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Saturday, September 1, 2012

Timeline for the Salem Witch Trials

I have been asked by an online student for a timeline of the Witch Trials in Salem Mass. Matthew is in Germany and wishes to know more about our history of the Craft here in America. I think this would be a great share with others as well. So here is a list to start us off Matthew.
Our witch trials here were a very scary time because many people were afraid that if they stepped out of line or even angered a neighbor they would be branded a witch. Many people in the hysteria and fear of the time accused anyone witnessing them doing something questionable just to keep the witness from being able to call them a witch. Every questionable act or behavior was reported as witchcraft. Everyone arrested and tried as a witch was innocent, but most were not even witches. This was a horrible time in our history and something that should be remembered so that history is not allowed to repeat.


1647
First hanging for witchcraft in New England.
Alse Young is executed as a witch in Wethersfield, Connecticut.

Mid 1600s
Ninety-three people are accused of witchcraft—fifty in Massachusetts and forty-three in Connecticut. Sixteen are put to death.

1684
The English government revokes the Massachusetts colonial charter.
 Massachusetts minister Increase Mather publishes Remarkable Providences, a handbook for identifying witches.

1687
Rebecca Clinton is convicted of being a witch in Ipswich, Massachusetts.

1689
Samuel Parris is ordained as minister of the Salem village congregation.

        January       
Betty Parris and Abigail Williams try a voodoo fortune-telling experiment. They begin having fits.
        February     
Ann Putnam, Jr., Elizabeth Hubbard, and other Salem village girls join Betty Parris and Abigail Williams in having fits. They accuse Parris household slave Tituba, Sarah Good, and Sarah Osborne of casting spells on them.
        March 1–5  
Tituba, Sarah Good, and Sarah Osborne are brought before judges.
        March 6–19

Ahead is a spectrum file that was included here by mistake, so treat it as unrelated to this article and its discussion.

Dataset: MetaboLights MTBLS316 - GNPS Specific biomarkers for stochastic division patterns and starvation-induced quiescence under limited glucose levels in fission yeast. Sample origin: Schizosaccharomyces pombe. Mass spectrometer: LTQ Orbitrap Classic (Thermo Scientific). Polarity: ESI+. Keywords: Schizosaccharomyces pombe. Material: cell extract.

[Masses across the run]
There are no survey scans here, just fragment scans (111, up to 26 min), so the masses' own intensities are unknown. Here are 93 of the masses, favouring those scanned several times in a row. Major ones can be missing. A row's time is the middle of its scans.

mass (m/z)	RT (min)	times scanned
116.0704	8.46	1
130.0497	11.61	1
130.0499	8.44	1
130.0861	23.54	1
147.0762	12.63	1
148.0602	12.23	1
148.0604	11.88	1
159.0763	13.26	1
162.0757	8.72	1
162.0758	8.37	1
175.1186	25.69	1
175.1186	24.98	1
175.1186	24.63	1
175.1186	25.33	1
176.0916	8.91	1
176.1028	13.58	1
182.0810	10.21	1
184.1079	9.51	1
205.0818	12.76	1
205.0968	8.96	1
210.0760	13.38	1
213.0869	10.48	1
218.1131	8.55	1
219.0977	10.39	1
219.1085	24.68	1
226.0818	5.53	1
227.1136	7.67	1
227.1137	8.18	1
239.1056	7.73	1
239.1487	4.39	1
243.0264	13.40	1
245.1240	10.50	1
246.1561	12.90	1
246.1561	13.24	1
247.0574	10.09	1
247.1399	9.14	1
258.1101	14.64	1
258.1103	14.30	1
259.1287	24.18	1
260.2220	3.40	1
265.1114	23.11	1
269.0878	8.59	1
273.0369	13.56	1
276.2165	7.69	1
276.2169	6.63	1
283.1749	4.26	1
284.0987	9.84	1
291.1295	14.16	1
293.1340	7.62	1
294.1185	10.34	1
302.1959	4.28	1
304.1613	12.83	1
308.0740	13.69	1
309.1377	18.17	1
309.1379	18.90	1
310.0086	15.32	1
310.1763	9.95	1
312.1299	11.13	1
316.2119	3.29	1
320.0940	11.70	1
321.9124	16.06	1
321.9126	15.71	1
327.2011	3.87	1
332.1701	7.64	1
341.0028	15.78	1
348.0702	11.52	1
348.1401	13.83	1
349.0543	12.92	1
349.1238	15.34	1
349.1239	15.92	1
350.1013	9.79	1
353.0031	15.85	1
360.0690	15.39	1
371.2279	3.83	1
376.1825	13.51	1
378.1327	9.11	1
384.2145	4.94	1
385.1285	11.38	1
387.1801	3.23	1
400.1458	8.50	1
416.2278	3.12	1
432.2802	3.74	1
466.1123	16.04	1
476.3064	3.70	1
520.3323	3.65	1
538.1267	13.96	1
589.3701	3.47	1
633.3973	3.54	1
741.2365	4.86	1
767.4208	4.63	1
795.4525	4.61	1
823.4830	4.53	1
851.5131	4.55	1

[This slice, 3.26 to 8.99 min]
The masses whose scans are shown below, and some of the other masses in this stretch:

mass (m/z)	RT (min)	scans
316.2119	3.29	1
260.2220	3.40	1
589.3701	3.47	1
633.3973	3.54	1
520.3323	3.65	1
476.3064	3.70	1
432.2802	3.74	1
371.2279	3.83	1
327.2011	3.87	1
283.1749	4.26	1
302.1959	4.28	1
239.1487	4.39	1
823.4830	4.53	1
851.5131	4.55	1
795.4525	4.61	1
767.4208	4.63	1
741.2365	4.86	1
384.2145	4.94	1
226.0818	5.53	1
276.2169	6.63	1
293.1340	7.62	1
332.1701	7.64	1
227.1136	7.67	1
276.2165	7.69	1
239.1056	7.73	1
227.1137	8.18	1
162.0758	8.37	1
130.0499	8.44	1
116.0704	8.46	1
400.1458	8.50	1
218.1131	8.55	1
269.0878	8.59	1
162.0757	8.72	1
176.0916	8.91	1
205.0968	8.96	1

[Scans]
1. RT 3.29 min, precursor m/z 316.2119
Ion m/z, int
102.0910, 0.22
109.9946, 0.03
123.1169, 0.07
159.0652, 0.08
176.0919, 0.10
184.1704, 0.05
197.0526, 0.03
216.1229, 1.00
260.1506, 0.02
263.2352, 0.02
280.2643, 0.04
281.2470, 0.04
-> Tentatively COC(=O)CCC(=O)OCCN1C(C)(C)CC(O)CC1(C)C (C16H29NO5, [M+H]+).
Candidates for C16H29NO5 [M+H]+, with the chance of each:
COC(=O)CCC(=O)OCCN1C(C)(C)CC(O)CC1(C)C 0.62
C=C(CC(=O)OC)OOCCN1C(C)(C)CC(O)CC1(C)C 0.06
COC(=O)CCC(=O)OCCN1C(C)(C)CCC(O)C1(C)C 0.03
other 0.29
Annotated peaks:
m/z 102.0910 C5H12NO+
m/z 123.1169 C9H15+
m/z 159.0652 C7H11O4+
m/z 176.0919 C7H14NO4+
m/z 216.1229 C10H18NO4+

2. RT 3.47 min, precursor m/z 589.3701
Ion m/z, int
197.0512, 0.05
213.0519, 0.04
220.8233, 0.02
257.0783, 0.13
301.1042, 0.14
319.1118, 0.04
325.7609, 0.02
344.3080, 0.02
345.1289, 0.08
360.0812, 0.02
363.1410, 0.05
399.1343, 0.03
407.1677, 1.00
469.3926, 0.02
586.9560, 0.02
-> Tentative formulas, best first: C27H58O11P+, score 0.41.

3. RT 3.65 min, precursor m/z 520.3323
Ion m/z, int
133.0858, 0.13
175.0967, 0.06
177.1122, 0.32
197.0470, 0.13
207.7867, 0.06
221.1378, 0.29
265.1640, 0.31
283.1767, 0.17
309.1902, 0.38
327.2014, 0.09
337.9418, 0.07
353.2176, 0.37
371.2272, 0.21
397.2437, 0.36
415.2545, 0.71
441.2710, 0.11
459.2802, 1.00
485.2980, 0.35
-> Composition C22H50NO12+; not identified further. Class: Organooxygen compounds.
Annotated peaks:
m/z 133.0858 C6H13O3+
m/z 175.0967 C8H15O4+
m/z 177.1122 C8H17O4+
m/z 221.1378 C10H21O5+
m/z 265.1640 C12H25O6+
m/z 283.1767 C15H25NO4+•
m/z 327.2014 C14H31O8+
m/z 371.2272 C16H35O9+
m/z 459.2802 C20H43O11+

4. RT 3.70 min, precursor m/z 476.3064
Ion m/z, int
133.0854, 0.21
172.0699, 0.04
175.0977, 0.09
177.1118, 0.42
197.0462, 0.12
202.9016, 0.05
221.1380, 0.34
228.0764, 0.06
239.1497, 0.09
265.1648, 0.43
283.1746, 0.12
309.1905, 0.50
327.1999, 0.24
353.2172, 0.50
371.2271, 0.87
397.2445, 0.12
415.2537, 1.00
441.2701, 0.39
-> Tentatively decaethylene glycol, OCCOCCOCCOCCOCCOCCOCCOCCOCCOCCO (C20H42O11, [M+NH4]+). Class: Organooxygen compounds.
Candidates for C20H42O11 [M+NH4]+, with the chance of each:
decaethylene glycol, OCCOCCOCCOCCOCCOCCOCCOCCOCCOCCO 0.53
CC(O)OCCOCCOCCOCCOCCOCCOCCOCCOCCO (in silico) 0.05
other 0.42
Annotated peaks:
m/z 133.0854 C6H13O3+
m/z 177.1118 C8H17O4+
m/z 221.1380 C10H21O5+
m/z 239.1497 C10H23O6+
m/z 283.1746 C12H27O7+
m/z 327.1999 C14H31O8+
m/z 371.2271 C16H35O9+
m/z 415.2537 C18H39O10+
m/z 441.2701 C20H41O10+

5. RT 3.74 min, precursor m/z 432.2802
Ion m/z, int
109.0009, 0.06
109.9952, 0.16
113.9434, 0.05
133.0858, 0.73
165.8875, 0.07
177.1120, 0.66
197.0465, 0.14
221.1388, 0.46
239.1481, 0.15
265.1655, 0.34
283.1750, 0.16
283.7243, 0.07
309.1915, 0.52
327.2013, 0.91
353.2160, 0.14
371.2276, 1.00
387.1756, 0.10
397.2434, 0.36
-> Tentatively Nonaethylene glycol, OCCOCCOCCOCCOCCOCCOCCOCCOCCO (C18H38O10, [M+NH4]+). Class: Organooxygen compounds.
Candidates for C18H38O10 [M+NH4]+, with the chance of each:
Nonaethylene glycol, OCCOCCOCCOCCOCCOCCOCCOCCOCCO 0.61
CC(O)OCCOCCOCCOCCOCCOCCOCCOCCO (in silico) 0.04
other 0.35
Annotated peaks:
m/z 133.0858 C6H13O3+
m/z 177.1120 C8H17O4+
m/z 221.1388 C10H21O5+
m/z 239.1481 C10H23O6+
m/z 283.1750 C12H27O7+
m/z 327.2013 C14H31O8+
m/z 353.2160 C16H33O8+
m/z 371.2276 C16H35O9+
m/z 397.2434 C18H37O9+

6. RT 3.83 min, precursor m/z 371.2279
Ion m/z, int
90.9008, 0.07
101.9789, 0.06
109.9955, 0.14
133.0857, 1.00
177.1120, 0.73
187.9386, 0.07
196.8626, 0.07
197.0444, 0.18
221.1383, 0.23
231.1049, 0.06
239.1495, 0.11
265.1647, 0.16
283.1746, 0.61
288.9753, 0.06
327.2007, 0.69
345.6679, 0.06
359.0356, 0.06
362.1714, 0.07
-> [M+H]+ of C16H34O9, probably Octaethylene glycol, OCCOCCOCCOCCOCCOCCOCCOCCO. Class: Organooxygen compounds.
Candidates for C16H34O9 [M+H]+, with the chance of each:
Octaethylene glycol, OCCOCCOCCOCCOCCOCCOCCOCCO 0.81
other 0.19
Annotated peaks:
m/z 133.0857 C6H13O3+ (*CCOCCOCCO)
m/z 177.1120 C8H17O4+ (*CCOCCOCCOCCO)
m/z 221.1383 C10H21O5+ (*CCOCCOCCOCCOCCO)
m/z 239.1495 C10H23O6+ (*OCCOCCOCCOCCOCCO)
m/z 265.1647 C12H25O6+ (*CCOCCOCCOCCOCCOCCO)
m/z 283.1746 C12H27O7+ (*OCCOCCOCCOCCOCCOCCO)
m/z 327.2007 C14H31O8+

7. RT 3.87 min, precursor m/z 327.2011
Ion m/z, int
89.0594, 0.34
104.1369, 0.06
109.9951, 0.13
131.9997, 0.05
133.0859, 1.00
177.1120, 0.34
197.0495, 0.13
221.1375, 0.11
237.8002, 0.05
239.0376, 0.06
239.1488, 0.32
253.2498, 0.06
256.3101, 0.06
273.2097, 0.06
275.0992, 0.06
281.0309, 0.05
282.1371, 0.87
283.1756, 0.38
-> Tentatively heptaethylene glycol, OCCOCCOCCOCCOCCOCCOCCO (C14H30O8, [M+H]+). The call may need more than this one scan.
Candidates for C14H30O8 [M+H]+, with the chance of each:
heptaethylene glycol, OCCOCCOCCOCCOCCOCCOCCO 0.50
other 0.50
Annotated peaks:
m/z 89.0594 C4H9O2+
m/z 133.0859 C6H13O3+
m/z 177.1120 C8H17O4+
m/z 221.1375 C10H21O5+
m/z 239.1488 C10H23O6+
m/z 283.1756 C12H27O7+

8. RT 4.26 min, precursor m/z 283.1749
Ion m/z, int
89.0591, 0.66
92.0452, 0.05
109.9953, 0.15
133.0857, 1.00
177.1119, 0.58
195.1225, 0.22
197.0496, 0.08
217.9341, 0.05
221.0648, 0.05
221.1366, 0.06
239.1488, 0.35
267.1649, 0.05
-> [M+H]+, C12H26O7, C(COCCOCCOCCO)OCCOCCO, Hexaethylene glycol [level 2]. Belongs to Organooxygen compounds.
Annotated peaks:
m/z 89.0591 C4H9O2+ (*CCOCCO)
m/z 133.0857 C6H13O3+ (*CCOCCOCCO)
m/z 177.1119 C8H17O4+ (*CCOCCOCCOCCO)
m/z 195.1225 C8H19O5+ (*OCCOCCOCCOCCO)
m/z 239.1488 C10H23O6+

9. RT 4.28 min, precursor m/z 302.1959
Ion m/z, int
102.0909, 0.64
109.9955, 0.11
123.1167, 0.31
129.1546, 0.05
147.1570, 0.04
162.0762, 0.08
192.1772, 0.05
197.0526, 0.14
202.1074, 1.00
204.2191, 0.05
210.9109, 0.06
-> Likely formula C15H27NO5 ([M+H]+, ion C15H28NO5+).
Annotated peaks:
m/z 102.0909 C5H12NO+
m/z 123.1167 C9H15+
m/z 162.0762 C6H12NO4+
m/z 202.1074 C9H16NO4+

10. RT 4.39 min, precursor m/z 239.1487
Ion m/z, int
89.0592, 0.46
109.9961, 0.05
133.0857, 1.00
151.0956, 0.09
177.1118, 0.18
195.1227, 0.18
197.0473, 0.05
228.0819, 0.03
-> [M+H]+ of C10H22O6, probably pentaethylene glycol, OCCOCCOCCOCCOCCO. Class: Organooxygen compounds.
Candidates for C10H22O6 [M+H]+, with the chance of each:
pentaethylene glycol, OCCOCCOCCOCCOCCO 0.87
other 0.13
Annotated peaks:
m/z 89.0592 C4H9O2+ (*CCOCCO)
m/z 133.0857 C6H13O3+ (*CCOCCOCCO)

The girls accuse Martha Corey of bewitching them. Betty Parris is sent to live in the home of Stephen Sewall.
        March 21    
Martha Corey is questioned and sent to jail.
        March 21–23             
Ann Putnam, Sr. begins having fits. She and the girls accuse Rebecca Towne Nurse of putting a spell on them.
        March 24    
Rebecca Nurse is questioned and sent to jail.
        April 30       
Thomas Putnam has joined in the accusations. Twenty-three accused witches have been jailed.
        May 14
Puritan minister Increase Mather and the new Massachusetts governor, William Phips, arrive in the colony with a new charter from England.
        May 31        
Thirty-nine other people have been jailed as suspected witches.
        June 2          
Governor Phipps appoints the Court of Oyer and Terminer to try accused witches. Deputy governor William Stoughton is the chief judge. Bridget Bishop is convicted of witchcraft and sentenced to death.
        June 10        
Bridget Bishop is hanged. Nathaniel Saltonstall resigns from the panel of judges.
        June 29        
Sarah Good, Rebecca Nurse, Susannah Martin, Elizabeth Howe, and Sarah Wildes are put on trial. Although Nurse is acquitted, the judges ask the jury to review their decision; return a guilty verdict. Governor Phipps gives Nurse a reprieve, but later withdraws it. All the women are sentenced to death.
        July 19